Main - the pressurized water delivery pipeline that delivers water from the supply system to the customer's service line. Marginal-cost pricing - a rate design method where prices reflect the costs associated with producing the next increment of supply. Market penetration - the extent to which a water efficiency measure is actually implemented. Matched precipitation rate - an equal rate of water delivery from sprinkler heads with varying arc patterns within an irrigation circuit. Matched precipitation rates are central to achieving uniform distribution or irrigation water. Medium-water-use plants - plants that require 30 to 50 percent of reference ET to maintain optimum health and appearance. Megawatt - one million watts; a measure of power plant output. Meter - an instrument that measures the volume of water use. Metering - use of metering equipment that can provide essential data for charging fees based on actual customer use. mgd - million gallons per day. mgy - million gallons per year. Microclimate - the climate conditions of a specific habitat or place in a small, limited area. Micro-irrigation - an irrigation system with small, closely spaced outlets used to apply small amounts of water at low pressure. MOU - memorandum of understanding. Mulch - a covering placed around plants to minimize weed growth and reduce evaporation. Typically leaves, bark, wood chips, straw, compost, or other organic materials. Multiple start times - an irrigation schedule where the system is programmed to start and run several times during the day.
Native landscape - a landscape that features plants and grasses indigenous to the region. Native plants - plants that are indigenous to a region and require litter or no supplemental irrigation after establishment. Natural landscape - a landscape created to reflect the character and spirit of nature and the native surroundings. Net present value - the present value of benefits minus the present value of costs. Neutron probe - an instrument used to estimate soil moisture. Relates the rate of attenuation in pulsed neutron emissions to soil water content. Nonconsumptive water use - water withdrawn for use but not consumed and thus returned to the source. Non-residential water use - water use by industrial, commercial, institutional, public, and agricultural users.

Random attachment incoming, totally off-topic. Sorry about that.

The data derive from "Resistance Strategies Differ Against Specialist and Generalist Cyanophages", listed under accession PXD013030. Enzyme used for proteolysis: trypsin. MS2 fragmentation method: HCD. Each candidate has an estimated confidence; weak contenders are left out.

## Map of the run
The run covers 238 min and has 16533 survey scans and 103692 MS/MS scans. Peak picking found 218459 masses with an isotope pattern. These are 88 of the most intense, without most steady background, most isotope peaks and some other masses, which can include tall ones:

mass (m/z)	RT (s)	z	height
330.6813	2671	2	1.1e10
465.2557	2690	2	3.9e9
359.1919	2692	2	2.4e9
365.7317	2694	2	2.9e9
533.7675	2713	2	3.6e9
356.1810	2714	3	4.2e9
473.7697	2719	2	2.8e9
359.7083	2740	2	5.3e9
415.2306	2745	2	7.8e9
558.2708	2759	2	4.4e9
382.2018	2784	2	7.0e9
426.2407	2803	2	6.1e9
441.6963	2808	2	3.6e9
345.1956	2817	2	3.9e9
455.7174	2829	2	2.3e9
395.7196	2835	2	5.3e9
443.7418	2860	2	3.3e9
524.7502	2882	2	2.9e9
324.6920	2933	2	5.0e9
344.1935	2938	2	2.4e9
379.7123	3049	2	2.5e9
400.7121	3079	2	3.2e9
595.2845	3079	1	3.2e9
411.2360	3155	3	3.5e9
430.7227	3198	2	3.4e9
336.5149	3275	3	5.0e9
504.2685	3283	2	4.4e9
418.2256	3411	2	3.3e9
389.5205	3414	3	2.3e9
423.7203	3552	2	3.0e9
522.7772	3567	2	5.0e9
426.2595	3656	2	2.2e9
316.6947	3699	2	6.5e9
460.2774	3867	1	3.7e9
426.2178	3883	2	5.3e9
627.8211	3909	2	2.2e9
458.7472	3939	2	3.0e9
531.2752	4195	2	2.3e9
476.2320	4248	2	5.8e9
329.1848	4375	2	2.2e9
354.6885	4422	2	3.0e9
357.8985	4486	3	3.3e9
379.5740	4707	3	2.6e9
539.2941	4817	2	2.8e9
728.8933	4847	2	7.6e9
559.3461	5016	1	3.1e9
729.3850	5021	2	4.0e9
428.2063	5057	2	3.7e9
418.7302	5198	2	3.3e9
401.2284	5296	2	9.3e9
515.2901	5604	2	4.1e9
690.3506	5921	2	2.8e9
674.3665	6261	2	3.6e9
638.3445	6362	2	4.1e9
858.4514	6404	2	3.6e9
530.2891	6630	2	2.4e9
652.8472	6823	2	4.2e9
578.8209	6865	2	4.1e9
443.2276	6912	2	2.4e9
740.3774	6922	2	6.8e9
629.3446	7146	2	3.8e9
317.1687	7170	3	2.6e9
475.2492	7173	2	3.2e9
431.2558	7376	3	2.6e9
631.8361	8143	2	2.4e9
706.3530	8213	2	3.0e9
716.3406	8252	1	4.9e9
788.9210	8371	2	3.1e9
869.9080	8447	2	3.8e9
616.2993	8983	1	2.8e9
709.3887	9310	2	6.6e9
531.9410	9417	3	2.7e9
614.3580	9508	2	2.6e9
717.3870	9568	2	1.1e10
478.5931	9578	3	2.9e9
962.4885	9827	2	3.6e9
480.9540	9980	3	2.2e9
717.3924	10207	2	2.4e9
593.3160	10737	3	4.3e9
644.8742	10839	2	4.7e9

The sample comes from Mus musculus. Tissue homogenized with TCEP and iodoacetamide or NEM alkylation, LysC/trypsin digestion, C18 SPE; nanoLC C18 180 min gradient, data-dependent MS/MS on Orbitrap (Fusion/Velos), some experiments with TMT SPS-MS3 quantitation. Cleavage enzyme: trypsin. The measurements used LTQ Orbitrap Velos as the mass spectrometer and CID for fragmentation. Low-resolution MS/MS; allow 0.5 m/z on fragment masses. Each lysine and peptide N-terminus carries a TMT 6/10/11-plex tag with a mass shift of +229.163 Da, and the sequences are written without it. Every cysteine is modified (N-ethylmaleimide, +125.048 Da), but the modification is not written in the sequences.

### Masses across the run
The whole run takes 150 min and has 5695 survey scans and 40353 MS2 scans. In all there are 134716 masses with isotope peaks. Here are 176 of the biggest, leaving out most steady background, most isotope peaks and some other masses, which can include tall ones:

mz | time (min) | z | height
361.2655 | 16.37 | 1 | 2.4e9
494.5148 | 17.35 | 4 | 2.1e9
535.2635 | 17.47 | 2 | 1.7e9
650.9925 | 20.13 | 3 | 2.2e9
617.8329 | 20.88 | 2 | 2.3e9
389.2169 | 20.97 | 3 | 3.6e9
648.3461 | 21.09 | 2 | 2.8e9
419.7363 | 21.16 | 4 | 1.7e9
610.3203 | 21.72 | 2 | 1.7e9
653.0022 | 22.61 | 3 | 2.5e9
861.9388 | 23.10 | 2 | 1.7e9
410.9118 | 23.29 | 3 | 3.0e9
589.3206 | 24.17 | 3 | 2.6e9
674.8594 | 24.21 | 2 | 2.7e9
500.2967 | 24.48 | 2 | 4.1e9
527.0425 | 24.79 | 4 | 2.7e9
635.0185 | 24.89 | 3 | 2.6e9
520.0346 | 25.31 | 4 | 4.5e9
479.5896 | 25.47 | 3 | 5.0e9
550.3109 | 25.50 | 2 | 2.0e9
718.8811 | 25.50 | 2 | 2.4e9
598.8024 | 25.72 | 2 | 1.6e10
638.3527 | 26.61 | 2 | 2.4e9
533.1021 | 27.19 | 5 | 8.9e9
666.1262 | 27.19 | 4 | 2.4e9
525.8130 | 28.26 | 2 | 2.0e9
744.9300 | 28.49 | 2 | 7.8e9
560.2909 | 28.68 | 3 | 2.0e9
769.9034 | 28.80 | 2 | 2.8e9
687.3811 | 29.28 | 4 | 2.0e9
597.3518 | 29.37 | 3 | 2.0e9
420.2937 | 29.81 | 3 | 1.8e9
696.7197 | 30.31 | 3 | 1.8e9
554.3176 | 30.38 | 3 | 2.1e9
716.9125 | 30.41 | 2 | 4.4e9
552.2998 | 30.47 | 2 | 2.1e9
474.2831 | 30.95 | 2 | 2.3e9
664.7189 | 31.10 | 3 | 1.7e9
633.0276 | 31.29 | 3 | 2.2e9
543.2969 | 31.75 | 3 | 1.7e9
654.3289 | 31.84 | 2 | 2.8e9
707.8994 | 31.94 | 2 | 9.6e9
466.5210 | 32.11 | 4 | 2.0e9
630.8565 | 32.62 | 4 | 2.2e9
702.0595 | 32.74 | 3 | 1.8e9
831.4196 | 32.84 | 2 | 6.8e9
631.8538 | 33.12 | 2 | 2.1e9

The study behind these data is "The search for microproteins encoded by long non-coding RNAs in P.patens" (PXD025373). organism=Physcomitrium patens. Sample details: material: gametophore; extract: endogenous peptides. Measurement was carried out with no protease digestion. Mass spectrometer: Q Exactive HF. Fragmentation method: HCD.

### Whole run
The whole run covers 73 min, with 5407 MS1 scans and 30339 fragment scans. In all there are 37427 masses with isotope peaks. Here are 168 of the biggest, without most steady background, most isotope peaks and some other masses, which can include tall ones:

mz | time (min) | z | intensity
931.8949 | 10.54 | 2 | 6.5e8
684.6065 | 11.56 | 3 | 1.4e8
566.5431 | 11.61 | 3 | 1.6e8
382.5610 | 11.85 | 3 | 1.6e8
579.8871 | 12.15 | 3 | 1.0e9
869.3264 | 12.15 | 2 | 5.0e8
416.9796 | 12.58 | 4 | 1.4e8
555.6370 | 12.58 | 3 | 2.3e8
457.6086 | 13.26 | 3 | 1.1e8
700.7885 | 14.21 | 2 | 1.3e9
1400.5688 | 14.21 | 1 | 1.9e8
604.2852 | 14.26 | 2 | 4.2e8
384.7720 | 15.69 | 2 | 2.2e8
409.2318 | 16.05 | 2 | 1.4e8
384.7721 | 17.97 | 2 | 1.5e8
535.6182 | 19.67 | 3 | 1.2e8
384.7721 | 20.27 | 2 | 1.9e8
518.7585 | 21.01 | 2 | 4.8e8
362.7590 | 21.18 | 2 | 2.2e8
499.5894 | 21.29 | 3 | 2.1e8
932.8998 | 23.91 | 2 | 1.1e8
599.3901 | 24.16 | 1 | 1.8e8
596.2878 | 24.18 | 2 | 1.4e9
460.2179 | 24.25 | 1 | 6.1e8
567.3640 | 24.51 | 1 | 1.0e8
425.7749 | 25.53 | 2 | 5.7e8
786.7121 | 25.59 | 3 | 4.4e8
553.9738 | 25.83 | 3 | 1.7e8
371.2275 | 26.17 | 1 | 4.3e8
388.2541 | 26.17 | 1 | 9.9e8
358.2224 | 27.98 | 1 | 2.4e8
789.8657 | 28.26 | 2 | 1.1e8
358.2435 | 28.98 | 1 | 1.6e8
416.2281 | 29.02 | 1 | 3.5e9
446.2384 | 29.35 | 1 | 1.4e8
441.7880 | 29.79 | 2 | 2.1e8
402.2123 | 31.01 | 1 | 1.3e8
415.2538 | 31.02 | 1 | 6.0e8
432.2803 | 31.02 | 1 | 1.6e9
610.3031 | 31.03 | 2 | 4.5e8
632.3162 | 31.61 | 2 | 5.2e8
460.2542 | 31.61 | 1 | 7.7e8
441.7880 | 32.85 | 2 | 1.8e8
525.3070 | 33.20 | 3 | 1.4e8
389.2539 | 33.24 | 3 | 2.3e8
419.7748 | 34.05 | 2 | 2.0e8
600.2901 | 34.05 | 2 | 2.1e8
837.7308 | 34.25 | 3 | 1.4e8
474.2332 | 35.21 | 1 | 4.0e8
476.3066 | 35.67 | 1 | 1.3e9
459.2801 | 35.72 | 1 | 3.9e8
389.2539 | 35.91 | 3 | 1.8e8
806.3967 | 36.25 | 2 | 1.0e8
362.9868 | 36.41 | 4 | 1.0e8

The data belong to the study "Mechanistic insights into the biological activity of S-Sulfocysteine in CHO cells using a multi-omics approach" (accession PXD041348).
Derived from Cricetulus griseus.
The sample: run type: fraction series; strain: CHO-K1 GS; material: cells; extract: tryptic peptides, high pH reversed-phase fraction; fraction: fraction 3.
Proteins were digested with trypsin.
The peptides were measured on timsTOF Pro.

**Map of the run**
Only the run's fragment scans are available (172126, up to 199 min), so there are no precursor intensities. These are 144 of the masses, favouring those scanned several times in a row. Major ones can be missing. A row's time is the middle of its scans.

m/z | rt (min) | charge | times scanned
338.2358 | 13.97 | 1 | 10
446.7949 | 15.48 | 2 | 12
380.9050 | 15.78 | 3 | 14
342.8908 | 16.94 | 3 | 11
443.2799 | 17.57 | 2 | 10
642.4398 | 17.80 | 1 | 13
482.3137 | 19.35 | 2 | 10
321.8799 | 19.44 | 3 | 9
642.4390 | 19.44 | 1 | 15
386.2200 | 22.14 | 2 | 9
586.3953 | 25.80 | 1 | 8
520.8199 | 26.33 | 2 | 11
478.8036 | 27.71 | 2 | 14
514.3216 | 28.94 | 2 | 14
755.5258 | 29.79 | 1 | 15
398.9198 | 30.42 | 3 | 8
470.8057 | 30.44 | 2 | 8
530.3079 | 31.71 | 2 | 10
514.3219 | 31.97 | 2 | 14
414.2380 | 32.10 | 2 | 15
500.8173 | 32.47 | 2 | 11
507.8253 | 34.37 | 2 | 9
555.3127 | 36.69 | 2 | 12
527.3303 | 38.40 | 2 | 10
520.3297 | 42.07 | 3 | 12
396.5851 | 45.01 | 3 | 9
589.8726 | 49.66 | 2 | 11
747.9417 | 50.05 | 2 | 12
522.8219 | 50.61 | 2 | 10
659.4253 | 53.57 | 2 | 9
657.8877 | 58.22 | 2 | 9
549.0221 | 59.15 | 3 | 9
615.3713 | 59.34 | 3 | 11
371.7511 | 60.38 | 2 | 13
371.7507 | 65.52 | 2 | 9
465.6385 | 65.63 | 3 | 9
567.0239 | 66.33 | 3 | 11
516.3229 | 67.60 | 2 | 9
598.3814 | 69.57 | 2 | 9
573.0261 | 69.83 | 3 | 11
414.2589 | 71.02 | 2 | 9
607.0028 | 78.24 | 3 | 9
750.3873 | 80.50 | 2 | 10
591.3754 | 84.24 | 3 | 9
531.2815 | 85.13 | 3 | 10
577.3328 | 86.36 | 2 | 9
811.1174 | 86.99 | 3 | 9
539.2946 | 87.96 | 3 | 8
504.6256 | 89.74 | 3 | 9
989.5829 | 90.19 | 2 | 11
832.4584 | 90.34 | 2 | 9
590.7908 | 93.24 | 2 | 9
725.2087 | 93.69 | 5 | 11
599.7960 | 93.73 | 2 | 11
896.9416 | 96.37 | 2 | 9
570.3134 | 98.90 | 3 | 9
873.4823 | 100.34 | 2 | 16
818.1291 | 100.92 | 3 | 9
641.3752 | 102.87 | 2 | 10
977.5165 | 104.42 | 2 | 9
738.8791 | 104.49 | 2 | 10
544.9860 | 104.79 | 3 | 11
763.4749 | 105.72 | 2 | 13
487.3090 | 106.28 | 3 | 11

Operating pressure - the pressure at which a device or irrigation system is designed to operate. Ozonation - the process of applying to a liquid for disinfection.
Pan evaporation - evaporative water losses from a standardized pan. Pan evaporation is sometimes used to estimate crop evapotranspiration and assist in irrigation scheduling. Peak demand - the highest total water use experienced by a water system. Peak/off-peak rates - rates charged in accordance with the most and least popular hours of water use during the day. Per capita use - the amount of water used by one person during one 24 hour period. Typically expressed as gallons per capita per day (gpcd). Percolation - downward movement of water through the soil profile or other porous media. Percolation rate - (1) the rate at which water moves through porous media, such as soil; and (2) intake rate used for designing wastewater absorption systems. Permanent wilting point - soil water content below which plants cannot readily obtain water and permanently wilt. Sometimes called "permanent wilting percentage. Plant water requirement - the amount of irrigation water needed to replace moisture depleted from the soil around plant roots as a result of evapotranspiration. Point source - a specific site from which waste or polluted water is discharged. Pop-up sprinkler head - a sprinkler head that retracts below ground level when it is not operating. Potable water - water that is safe for drinking. Pounds per square inch (psi) - a standard measure of water pressure. Precipitation rate - the amount of water applied by a sprinkler system in a specific unit of time. Present value - future expenditures expressed in current dollars by adjusting for a discount rate that accounts for financing costs. Pressure gauge - a device used to measure water pressure. The best pressure gauges are "liquid filled", however most cheap gauges work well enough for irrigation system use. Pressure loss - loss in water pressure caused by friction of water against the inner walls of pipe or system components. Pressure reducer - a component designed to reduce water pressure in supply system pipe or irrigation lines. Pressure regulator - a device used to limit water pressure. Pressurized-tank toilet - a toilet that flushes by using pressure from the waterline entering a pressurized plastic vessel inside the tank. Price elasticity of demand - a measure of the responsiveness of customer water use to changes in the price of water; measured by the percentage change in price. Price gouging - excessive water rate increases that are unfair to water customers. Pricing/rate structure - System used by water utility managers to charge customers for water usage. Pricing signals - rate structures that encourage water conservation by customers.